Early next year, non-members of IATA’s Cargo 2000 program will be able to access the initiative’s master operating plan. This open access will expand the range of Cargo 2000′s processes; at the same time, the International Air Transport Association will unveil what it calls a modernized version of the MOP, which was initially created in 1997.
This update to the procedures will address new industry regulations along with advances in technology and delivery methods, according to Mattijs ten Brink, Cargo 2000′s chairman. He added that due to the current economy, industry players the world over are looking for ways to cut costs; Cargo 2000, he said, is one way to do that. Non-members will soon be able to download an “intuitive electronic version” of the platform.
“We believe the time is now right to allow non-members to download the new MOP and map their existing processes to it,” he said in a statement. “We are confident that this will lead to greater recognition of the value that Cargo 2000 brings to quality programs and ultimately increase membership of the group as companies choose to access the full range of benefits enjoyed by our members.”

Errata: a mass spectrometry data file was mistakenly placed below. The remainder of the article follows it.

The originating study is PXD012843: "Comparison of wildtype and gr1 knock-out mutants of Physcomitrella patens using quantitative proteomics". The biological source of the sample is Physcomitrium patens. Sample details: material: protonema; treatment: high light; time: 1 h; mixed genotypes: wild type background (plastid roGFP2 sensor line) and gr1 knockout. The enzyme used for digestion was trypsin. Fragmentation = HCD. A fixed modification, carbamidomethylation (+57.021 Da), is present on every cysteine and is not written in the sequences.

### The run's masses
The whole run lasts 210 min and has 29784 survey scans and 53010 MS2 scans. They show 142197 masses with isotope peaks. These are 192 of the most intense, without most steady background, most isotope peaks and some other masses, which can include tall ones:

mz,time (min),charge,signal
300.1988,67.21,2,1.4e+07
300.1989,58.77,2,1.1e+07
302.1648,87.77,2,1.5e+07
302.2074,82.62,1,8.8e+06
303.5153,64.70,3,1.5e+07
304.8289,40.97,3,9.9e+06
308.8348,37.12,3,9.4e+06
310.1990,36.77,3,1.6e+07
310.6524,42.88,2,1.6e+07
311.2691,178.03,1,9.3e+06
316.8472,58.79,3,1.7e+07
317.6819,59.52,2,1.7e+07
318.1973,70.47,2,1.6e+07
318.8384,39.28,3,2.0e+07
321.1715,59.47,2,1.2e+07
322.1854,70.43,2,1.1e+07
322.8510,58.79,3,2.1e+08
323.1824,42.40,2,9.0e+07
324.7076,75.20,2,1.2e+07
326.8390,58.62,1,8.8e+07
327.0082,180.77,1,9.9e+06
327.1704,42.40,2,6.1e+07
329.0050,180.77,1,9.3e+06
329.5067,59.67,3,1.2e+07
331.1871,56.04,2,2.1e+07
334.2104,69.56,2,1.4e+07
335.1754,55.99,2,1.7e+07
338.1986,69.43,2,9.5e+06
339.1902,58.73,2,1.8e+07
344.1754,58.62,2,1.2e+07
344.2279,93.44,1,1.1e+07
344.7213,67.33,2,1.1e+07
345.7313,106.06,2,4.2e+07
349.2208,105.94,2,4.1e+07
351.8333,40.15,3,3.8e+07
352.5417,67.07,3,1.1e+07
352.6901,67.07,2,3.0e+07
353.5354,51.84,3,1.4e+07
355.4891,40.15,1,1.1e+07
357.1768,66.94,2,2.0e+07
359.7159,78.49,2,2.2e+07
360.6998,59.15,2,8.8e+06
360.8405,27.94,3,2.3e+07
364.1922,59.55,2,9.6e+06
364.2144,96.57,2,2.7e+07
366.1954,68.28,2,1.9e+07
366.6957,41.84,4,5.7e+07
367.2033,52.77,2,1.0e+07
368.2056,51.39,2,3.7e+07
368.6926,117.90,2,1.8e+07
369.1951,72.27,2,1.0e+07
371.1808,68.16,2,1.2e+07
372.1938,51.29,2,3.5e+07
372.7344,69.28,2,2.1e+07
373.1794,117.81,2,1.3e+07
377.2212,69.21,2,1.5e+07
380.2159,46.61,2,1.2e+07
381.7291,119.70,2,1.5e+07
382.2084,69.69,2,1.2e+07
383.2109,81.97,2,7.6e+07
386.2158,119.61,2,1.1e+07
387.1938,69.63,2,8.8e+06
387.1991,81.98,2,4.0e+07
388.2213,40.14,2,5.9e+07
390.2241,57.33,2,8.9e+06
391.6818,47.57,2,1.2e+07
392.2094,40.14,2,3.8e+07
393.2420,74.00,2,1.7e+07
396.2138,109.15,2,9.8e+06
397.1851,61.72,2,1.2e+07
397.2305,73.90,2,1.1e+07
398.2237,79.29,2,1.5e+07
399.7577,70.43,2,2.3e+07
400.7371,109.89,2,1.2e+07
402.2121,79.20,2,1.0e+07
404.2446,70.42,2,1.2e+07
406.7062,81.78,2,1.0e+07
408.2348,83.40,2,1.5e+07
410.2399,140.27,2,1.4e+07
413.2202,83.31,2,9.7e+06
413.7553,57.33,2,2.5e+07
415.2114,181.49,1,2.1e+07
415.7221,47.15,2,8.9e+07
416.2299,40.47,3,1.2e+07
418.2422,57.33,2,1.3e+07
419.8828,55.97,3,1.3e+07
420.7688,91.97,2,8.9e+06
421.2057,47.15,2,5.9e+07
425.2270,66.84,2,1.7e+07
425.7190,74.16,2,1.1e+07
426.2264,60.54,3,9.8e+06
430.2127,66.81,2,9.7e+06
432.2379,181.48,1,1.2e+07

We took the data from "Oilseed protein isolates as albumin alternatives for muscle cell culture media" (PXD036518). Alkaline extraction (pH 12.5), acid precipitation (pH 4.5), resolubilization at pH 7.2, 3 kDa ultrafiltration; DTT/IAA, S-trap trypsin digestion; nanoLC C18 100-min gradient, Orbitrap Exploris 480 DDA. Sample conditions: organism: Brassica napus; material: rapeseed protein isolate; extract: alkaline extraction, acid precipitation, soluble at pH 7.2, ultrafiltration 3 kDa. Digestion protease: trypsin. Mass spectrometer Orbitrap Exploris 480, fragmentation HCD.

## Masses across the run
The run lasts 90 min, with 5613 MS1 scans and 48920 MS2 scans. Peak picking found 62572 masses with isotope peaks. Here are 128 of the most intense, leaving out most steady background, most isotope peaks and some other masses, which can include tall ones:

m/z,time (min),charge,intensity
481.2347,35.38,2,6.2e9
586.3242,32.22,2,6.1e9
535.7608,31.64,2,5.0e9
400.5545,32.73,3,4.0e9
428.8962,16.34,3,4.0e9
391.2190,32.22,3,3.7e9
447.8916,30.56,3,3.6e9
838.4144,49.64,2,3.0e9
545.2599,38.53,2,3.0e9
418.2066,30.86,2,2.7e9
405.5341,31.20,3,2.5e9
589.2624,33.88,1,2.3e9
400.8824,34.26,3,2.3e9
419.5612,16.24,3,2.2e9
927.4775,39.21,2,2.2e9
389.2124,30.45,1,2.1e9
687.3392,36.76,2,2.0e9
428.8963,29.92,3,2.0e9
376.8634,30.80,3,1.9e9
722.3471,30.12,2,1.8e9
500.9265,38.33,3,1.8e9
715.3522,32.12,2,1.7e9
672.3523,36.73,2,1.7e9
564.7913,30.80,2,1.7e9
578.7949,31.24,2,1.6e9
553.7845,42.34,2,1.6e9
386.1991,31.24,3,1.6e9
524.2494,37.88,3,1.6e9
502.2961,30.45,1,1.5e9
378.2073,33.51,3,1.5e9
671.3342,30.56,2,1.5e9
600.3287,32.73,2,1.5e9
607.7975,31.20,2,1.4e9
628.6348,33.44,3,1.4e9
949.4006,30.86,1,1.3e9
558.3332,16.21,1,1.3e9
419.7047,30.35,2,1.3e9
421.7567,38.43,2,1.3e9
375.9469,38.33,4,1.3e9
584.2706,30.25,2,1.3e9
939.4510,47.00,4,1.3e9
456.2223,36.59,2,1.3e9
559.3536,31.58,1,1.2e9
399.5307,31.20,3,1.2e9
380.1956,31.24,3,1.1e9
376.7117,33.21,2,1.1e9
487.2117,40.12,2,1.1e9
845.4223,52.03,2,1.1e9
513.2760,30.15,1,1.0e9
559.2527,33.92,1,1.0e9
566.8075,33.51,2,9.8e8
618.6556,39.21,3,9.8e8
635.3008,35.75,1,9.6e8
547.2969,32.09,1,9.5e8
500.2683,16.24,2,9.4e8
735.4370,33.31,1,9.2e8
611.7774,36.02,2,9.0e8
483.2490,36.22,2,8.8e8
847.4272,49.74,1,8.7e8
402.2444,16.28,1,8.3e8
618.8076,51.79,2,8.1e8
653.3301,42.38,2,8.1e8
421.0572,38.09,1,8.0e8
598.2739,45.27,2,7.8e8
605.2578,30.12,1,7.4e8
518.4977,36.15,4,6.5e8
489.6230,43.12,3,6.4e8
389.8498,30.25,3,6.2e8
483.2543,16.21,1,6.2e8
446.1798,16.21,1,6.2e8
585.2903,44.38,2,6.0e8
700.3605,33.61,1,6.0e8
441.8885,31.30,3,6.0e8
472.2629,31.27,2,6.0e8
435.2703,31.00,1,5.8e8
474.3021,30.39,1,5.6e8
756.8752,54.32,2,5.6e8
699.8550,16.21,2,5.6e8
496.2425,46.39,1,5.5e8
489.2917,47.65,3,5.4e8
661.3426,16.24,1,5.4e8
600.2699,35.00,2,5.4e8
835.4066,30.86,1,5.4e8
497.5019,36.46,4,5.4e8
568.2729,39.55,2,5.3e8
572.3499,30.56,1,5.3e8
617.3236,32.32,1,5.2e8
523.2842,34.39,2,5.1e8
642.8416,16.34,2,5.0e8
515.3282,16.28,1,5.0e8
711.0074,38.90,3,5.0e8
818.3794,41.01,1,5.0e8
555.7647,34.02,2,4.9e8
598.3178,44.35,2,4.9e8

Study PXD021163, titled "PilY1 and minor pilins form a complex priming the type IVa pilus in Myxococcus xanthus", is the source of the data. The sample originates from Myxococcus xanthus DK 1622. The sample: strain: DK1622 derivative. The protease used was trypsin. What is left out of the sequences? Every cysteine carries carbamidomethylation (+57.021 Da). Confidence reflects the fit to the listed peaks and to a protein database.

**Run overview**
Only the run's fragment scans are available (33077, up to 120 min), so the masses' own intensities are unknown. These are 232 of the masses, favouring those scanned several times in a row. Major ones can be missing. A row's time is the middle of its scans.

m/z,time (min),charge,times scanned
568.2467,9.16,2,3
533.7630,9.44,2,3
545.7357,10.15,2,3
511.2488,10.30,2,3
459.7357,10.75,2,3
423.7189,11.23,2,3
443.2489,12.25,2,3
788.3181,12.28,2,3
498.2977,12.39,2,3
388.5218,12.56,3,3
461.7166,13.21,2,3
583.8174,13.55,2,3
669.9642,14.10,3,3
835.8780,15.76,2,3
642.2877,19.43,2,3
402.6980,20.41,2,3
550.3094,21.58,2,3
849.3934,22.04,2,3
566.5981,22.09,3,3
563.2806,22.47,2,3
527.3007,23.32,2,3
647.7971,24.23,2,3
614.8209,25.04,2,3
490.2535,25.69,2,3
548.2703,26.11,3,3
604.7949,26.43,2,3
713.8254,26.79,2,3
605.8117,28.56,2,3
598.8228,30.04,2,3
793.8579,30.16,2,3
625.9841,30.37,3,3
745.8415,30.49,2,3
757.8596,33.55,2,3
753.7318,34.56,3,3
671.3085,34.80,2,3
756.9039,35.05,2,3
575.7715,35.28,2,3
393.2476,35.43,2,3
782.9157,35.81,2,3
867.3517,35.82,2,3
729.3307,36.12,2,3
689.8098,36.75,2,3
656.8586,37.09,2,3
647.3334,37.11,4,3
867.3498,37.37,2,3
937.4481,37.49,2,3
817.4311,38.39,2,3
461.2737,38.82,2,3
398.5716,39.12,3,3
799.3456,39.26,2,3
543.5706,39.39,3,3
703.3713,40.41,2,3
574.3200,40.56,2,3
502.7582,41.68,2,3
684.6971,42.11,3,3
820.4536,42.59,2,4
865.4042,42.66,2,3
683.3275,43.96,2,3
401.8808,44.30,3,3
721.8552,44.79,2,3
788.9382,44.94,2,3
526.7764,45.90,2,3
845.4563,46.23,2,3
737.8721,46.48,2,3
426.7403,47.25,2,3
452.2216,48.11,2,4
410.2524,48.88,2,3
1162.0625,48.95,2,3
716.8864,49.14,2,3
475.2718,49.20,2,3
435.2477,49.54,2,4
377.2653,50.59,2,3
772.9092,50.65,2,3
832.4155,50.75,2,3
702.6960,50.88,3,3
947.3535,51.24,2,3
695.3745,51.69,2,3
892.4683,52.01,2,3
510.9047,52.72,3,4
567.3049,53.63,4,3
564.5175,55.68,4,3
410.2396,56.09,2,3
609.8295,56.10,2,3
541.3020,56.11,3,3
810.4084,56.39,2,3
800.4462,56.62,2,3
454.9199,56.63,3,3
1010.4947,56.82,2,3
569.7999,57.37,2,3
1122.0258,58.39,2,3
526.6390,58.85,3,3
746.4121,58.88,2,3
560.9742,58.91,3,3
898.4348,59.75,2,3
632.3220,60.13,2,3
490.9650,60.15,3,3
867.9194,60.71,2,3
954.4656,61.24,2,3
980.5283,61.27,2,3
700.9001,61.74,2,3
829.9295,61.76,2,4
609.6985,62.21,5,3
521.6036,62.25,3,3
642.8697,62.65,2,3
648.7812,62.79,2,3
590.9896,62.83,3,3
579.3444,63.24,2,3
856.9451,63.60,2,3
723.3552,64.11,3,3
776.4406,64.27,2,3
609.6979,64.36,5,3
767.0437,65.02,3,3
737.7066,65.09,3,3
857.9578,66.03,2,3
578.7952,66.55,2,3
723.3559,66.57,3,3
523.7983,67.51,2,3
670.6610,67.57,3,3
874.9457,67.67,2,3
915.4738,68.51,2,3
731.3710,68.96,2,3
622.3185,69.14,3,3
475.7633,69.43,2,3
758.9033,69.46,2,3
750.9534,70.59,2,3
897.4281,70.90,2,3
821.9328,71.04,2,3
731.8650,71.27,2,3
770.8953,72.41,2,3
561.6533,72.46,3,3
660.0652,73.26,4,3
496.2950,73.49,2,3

The MOP was originally put in place to establish an industry standard in regard to electronically track goods from the shipper to the end-user. According to a Cargo 2000 press release, the program is better than traditional means because it “is less labor intensive and improves the process for managing shipments in a paperless environment. It substantially reduces time spent managing irregularities … cuts the time required for manual track-and-trace procedures and leads to a reduction in service recovery costs.”